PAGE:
London's Drinking Problem: Where Are All The Classic Pubs?

Courtesy Craft Beer Co.

A good local is hard to find—and it's only getting harder. Are pubs disappearing or just evolving?

During the winter of 1946, George Orwell wrote a memorable essay about his favorite London pub. “The Moon Under Water” was a two-minute walk from a bus stop, tucked on a quiet side street. It was busy, but never crowded; well run, but not stuffy; homely, but not oppressive. The barmaids called you “dear”—“Pubs where the barmaid calls you ‘Ducky’ always have a disagreeable raffish atmosphere,” wrote Orwell. You could buy a postage stamp from the bar and always hear yourself talk. “Everything,” said Orwell, “has the solid, comfortable ugliness of the 19th century.”

“The Moon Under Water” was a fiction. Orwell said he knew of a few London pubs that had many of its qualities, but none that had them all. More recently, his vision of the quintessential British institution has come to read more like an elegy. Since 1969, the number of pubs in the U.K. has fallen, at an eversteepening rate, from 75,000 to just under 50,000 last year. London’s pubs, an important subspecies, have not been spared. In and around the capital, 10 close every week and reopen later as supermarkets, betting shops, or condos. Many that remain are lifeless places serving generic beer and squalid food to tourists who sit there wondering what it is they are missing. The Moon Under Water name has been appropriated by J D Wetherspoon, one of the U.K.’s largest pub companies. There are dozens, and they all look exactly the same.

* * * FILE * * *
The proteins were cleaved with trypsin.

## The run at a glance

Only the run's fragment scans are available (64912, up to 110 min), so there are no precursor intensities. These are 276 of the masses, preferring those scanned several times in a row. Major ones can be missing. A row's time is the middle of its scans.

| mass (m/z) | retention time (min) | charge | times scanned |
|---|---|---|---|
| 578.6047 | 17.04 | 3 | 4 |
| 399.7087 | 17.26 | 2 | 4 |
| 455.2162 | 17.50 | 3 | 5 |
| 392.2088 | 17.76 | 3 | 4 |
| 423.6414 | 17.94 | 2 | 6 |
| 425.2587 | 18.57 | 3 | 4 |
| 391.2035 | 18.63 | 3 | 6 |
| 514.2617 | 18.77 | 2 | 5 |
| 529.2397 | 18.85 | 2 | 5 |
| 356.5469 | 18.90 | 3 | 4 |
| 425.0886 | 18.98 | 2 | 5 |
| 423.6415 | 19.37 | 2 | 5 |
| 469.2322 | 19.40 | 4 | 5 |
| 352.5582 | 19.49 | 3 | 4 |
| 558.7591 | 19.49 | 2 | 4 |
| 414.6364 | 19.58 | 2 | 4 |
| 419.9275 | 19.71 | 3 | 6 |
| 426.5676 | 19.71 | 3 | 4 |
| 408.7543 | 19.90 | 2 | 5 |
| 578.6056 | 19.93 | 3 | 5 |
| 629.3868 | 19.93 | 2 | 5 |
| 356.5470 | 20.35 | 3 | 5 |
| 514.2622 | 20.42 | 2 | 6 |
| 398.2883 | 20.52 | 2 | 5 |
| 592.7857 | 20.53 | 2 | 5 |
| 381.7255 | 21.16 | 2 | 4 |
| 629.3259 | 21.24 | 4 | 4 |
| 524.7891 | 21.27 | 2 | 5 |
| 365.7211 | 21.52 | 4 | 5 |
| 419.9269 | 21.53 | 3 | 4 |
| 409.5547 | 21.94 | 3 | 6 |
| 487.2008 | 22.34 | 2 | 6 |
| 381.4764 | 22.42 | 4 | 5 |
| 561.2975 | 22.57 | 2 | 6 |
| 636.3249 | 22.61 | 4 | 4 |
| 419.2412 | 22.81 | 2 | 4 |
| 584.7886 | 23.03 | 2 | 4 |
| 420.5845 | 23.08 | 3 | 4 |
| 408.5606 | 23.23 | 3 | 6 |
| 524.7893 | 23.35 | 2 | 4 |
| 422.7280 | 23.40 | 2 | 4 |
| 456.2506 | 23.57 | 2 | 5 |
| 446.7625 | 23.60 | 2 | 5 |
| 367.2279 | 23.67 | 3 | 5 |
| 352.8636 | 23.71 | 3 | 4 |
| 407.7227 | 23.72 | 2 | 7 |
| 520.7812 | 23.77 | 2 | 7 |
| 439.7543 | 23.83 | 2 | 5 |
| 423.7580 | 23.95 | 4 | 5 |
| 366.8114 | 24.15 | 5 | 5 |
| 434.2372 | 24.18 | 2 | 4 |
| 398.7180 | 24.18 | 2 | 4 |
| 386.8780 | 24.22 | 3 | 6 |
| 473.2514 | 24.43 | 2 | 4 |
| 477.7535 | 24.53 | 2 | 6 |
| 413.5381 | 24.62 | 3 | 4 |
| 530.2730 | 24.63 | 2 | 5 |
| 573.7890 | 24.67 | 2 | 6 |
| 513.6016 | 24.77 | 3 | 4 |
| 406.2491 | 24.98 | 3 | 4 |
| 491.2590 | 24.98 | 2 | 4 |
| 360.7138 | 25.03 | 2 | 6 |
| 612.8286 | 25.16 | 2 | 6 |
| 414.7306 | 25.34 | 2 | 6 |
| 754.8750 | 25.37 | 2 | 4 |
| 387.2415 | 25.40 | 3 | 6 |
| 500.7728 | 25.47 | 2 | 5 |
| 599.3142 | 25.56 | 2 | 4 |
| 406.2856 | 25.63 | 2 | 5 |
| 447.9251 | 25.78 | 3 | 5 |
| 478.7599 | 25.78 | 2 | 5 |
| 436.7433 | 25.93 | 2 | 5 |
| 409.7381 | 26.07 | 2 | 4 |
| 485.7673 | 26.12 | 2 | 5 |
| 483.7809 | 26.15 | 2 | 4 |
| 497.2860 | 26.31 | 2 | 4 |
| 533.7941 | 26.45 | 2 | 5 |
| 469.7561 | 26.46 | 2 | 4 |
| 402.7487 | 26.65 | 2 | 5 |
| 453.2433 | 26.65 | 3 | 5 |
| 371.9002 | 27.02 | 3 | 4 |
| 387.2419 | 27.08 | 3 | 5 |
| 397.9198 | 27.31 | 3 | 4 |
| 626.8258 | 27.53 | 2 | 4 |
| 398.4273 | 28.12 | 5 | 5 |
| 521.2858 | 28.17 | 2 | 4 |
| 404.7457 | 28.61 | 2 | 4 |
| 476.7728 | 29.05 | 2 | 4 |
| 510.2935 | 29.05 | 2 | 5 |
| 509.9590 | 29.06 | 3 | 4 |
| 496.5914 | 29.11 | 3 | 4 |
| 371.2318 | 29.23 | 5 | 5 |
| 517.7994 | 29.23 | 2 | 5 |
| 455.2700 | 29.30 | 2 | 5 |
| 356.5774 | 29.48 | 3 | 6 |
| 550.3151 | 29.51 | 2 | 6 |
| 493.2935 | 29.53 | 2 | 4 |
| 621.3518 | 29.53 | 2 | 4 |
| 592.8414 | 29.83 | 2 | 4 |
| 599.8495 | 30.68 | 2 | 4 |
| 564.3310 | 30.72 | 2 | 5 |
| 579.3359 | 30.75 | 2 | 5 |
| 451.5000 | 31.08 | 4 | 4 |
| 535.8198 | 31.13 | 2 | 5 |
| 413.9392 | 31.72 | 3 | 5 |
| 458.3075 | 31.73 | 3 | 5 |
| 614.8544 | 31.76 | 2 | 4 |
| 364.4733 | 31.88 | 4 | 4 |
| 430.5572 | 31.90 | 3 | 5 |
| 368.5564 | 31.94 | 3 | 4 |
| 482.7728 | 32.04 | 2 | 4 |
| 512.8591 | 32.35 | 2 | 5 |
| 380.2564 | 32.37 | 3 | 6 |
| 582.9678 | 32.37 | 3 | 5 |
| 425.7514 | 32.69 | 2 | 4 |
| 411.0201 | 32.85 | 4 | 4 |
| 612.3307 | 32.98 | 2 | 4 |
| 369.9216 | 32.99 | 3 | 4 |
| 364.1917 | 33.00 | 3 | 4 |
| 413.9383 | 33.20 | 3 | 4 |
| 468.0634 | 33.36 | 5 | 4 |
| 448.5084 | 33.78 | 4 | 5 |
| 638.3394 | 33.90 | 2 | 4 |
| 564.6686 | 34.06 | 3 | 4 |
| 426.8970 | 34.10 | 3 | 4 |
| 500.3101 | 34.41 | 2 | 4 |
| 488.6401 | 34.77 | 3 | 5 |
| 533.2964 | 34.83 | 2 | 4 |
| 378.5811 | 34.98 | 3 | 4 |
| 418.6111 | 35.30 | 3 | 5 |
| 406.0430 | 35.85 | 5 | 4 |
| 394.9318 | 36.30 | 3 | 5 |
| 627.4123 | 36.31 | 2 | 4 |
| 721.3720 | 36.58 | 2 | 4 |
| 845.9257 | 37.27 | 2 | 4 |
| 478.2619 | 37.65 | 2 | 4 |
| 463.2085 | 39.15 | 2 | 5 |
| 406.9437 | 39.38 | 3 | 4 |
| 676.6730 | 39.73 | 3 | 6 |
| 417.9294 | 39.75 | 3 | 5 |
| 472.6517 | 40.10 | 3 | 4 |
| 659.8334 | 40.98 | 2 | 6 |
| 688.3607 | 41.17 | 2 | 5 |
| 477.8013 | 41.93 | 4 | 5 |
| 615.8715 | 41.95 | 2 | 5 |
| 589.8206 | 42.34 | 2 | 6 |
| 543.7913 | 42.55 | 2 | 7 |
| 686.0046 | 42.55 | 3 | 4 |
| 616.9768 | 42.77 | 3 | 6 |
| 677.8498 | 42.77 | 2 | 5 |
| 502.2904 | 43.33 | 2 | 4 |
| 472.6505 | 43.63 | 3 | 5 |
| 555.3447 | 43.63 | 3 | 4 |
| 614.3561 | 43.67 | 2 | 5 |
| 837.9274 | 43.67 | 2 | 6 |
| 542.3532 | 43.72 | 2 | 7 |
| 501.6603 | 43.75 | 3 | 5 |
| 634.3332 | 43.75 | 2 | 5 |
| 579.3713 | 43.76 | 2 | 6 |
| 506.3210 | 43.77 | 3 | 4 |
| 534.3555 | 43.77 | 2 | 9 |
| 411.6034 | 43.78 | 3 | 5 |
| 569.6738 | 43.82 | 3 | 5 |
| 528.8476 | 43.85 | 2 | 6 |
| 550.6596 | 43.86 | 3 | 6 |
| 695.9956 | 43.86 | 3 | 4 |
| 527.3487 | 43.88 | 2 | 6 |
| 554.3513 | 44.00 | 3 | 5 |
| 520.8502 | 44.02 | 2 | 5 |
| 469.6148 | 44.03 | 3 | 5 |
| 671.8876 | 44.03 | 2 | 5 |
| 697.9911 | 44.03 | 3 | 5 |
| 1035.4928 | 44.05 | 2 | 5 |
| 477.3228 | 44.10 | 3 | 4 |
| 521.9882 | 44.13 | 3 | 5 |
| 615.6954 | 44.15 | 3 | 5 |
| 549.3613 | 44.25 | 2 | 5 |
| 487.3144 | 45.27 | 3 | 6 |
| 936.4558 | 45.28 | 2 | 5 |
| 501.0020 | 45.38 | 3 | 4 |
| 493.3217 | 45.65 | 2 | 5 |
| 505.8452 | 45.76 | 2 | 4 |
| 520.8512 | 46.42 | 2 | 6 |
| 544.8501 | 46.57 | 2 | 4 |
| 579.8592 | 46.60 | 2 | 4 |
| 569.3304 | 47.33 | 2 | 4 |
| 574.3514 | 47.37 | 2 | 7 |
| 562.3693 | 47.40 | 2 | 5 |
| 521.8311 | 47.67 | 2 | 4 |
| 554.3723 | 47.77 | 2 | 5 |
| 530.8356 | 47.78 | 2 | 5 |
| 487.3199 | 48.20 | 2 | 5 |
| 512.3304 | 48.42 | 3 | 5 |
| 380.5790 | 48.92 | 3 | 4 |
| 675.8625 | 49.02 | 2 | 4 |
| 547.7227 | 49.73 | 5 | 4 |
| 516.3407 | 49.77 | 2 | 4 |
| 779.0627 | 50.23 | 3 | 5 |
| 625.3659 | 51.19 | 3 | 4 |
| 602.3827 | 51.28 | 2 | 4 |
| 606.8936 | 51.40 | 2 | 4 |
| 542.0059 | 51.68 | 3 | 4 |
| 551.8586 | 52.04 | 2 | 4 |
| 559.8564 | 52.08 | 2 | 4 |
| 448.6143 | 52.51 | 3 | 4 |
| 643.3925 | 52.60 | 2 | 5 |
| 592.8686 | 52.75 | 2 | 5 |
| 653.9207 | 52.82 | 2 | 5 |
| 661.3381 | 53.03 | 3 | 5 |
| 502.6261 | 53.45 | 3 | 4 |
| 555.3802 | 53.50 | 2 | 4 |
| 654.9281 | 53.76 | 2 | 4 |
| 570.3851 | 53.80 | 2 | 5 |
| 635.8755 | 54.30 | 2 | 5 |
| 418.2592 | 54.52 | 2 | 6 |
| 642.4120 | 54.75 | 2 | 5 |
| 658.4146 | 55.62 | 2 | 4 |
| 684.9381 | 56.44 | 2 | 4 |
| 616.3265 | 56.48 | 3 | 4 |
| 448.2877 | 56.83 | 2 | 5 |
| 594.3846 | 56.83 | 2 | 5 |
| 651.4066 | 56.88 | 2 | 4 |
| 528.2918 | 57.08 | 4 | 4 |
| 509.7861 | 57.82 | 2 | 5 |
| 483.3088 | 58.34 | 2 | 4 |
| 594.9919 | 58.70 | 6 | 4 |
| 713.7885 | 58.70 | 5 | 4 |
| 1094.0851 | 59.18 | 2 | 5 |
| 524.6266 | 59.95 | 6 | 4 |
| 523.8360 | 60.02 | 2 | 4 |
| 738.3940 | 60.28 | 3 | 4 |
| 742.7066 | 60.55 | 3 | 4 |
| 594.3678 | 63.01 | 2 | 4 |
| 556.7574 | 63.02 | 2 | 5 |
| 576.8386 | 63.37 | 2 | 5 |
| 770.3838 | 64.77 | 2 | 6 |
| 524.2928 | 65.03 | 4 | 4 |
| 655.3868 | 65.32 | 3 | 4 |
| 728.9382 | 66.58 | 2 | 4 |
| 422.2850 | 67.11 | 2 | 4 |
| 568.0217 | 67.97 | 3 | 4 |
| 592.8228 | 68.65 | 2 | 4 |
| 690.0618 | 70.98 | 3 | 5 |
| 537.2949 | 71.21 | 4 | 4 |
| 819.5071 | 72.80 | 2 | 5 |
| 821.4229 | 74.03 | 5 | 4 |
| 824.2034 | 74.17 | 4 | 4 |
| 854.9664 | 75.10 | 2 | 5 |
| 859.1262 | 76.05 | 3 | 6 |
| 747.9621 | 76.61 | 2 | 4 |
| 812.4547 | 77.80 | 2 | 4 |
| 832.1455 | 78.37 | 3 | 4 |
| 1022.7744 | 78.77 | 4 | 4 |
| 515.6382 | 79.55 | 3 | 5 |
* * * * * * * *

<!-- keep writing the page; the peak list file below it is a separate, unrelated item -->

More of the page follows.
On a recent Friday afternoon, I went to the “Moon” in Leicester Square to have a drink with Neil Walker from the Campaign for Real Ale, a 172,000-member organization that fights to protect Britain’s pubs and traditional beers. Since 2010, Walker explained, there have been signs of a promising undercurrent against the overall tide of despair. In the past five years, no fewer than 55 new breweries have opened in London, freshening up and reviving the capital’s pubs. In Covent Garden, down a side street, Walker and I drank a pint of London Fields Pale Ale—by Brodie’s, a brewer founded in 2008—at the Cross Keys (31 Endell St.; 44-20/7836-5185;, a Victorian pub garlanded with flowers that has been there for more than 150 years. “This is a real diamond in the rough,” said Walker, as we devised an incomplete list of things to look out for in an authentic London boozer: plenty of bric-a-brac; half a dozen hand pumps; and, if possible, a chance to drink outside, in the street, or in a garden—one of the great pleasures of pub-going in the capital. “Once a pub like this is gone, it’s gone,” said Walker. “You can’t rebuild an antique.”

The reasons London’s pubs are closing are many and complex—the rise of drinking at home, for example, and the decline of the working class. But you don’t need to feel too despondent. There are still more than 5,000 to choose from, and as informal gathering places, they must reflect the society that uses them: shrinking, expanding, and evolving. After our drink at the Cross Keys, Walker led me a few hundred yards to a new incarnation of the London pub, the Craft Beer Company (, which has five branches in the city and more than 40 specialist beers on tap. The place was bright. The decor was simple. The atmosphere was utilitarian. We drank Pale Fire, by Pressure Drop, a brewery that opened in Hackney in 2012. Walker declared the beer “hop forward” and the sun shone. No one called us “Ducky.”